Prior to 1984, the Interstate Agreement on Detainers (lAD) generated very little concern. However, under a theory recently put forth by defense attorneys for accused serial killer Alton Coleman the IAD could provide a mechanism which would interfere with the execution of the death penalty.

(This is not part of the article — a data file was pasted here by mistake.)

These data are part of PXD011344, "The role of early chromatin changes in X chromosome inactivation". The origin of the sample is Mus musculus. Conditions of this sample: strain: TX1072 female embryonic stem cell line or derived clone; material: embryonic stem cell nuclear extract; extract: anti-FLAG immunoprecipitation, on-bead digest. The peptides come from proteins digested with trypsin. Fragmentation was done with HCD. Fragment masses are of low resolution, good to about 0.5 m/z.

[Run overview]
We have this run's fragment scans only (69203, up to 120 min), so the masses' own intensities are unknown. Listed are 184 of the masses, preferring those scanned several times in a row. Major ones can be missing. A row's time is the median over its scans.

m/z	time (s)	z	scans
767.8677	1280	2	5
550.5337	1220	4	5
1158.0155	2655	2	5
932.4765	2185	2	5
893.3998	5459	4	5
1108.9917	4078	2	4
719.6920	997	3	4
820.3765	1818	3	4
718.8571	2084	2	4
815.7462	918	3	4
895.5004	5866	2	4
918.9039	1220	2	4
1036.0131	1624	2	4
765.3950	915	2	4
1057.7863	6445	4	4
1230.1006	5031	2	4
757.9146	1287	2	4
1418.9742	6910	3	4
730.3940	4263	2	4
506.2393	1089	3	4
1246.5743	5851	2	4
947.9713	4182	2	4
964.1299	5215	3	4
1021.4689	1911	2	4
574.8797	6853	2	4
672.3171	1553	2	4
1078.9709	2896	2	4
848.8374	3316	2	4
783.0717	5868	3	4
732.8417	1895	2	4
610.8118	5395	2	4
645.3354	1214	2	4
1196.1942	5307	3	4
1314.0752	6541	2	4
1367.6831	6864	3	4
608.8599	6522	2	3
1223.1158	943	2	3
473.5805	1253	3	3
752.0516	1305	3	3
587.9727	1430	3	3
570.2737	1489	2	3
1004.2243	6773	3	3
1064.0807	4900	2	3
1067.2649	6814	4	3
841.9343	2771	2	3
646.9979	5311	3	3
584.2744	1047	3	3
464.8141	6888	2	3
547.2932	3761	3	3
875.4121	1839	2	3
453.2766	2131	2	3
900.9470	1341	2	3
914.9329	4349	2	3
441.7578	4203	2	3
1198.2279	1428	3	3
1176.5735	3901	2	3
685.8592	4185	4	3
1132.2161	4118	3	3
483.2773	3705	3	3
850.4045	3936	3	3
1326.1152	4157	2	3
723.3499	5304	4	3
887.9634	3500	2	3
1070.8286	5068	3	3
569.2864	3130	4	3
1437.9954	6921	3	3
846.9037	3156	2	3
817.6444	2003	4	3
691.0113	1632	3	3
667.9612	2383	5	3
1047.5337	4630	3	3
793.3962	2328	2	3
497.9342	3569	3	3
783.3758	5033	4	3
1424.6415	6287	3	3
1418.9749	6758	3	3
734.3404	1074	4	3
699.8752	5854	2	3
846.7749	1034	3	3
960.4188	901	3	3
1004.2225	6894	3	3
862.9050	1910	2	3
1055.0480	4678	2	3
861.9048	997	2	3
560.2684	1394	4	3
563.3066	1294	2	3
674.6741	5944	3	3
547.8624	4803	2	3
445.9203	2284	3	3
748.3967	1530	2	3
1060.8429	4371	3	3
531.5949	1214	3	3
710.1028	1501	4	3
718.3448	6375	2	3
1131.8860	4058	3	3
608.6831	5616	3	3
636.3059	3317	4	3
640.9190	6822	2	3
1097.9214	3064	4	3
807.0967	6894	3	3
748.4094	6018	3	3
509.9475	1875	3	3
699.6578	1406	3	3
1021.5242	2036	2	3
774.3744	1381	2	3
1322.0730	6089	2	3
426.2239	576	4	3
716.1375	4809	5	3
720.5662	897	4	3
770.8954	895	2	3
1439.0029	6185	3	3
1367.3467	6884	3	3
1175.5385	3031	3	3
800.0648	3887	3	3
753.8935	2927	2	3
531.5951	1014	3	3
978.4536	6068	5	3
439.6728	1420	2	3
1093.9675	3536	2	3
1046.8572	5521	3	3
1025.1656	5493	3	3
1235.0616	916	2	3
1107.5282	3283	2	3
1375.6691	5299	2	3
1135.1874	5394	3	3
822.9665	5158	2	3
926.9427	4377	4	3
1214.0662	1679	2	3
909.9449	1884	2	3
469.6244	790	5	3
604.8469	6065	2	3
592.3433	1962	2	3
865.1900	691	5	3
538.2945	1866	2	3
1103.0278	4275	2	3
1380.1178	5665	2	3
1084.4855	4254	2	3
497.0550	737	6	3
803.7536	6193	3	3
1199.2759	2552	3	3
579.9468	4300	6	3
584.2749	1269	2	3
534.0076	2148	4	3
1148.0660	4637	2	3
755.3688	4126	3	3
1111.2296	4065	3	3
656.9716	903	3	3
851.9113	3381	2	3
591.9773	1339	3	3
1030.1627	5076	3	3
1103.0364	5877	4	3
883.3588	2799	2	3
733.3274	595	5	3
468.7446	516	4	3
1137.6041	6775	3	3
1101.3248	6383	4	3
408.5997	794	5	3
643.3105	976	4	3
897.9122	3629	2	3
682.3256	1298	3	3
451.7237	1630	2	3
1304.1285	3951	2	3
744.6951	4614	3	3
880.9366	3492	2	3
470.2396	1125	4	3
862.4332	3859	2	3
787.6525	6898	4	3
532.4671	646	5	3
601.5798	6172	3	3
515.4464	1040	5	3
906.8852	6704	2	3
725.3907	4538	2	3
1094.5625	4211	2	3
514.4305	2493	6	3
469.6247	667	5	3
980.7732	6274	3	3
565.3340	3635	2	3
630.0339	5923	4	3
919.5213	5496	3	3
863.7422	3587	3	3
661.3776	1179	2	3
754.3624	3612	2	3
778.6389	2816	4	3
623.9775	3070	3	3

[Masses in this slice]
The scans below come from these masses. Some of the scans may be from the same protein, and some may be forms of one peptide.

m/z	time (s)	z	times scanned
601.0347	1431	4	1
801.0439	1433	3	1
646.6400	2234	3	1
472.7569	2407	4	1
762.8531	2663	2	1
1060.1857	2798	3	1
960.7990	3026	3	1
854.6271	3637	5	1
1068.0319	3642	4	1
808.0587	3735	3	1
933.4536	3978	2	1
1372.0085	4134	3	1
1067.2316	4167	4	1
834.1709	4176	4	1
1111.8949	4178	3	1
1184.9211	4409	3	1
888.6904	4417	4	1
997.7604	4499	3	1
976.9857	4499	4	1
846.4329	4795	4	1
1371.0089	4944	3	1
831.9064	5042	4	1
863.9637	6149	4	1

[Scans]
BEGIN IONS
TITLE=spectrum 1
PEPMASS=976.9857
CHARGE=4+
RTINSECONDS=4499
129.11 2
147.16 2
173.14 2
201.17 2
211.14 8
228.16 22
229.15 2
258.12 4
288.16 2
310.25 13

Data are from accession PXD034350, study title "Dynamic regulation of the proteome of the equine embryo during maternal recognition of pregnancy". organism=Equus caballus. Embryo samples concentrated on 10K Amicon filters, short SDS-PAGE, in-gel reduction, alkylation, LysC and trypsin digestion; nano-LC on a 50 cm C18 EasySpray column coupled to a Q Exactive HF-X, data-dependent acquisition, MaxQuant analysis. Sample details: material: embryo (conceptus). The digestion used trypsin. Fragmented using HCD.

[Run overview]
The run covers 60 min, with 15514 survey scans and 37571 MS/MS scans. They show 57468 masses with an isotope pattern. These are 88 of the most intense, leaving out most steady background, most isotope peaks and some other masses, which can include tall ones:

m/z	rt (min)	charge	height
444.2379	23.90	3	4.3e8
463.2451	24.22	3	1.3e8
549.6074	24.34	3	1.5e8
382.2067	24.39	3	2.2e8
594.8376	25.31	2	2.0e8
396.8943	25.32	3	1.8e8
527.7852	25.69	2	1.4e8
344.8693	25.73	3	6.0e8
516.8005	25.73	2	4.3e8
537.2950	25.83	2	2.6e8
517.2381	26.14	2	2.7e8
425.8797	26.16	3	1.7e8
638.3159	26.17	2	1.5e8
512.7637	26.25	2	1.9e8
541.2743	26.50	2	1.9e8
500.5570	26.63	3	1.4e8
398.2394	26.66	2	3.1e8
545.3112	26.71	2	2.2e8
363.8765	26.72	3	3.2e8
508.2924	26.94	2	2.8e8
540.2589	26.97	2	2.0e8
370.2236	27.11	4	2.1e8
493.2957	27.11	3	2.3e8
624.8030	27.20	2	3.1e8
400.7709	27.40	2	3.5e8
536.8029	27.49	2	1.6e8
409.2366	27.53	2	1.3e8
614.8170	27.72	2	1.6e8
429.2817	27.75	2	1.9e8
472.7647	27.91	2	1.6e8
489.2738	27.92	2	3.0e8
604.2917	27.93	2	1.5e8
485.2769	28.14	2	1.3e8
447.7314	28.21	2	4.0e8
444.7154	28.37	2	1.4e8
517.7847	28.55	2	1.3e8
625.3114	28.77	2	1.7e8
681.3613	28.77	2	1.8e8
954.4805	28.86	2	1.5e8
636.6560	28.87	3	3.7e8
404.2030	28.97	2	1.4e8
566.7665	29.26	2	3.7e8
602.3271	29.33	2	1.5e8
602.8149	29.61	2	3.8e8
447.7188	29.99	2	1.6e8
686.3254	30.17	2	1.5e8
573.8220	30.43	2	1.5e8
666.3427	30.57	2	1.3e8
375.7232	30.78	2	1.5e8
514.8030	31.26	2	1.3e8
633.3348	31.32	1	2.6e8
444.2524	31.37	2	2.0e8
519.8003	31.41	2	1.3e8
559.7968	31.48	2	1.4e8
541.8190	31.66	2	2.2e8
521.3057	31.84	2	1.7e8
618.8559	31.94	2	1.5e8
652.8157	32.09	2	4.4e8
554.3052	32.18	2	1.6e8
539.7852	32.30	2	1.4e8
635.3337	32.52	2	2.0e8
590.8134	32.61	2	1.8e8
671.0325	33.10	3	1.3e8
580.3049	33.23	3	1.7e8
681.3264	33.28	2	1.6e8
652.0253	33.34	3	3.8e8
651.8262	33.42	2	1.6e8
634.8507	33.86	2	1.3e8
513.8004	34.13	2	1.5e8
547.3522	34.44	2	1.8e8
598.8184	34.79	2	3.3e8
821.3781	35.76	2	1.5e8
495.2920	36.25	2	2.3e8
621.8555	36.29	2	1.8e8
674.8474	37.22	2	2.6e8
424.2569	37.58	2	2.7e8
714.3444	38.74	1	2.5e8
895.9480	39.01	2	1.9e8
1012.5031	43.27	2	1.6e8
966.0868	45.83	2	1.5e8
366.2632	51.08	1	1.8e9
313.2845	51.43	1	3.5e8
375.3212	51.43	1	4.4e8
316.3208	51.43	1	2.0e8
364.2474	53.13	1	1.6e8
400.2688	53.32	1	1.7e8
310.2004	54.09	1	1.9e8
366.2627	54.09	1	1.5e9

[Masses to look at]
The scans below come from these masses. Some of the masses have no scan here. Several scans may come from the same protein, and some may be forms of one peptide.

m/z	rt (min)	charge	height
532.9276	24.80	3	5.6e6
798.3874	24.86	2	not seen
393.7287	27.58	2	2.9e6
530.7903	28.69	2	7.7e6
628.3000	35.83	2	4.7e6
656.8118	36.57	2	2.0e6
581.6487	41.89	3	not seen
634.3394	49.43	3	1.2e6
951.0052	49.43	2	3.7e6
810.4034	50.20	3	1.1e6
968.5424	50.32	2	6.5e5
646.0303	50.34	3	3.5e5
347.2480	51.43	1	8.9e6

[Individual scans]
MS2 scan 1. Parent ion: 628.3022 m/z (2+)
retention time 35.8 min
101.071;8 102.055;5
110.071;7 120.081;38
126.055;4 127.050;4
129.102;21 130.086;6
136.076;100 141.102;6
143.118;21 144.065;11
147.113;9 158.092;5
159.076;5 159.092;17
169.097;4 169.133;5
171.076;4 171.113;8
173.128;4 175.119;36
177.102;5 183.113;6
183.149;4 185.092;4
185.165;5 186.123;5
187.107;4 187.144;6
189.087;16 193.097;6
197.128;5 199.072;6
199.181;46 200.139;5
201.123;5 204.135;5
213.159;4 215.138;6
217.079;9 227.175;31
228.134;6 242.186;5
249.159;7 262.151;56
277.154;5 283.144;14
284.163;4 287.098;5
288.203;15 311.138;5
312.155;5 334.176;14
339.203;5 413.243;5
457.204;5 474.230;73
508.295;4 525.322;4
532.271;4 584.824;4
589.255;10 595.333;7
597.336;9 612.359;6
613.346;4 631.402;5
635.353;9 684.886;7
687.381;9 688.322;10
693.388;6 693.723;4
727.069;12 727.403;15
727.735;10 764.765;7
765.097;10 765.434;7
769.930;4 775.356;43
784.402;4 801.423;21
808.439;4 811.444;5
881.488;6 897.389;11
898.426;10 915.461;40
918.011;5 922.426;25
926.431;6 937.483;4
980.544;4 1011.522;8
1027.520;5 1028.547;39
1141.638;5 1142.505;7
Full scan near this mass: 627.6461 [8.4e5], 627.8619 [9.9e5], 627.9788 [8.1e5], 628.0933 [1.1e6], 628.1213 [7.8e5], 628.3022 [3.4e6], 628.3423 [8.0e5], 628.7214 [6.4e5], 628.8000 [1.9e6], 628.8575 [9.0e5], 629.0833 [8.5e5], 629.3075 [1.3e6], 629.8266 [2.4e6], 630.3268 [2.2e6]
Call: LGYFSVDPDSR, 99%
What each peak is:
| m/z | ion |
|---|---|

This article will explore this issue in detail, but before doing so, a discussion of the workings of the IAD is appropriate in order to better appreciate the consequences of this theory. This article will first explore the effects of the detainer process and the events which led to the development of the IAD. Second, it will discuss the application of the IAD's procedural safeguards. Third, the ability of both the prisoners and the states to circumvent the IAD's protection will be analyzed. Finally, this article will examine whether certain prisoners can avoid or delay execution of the death penalty through strict compliance with the IAD.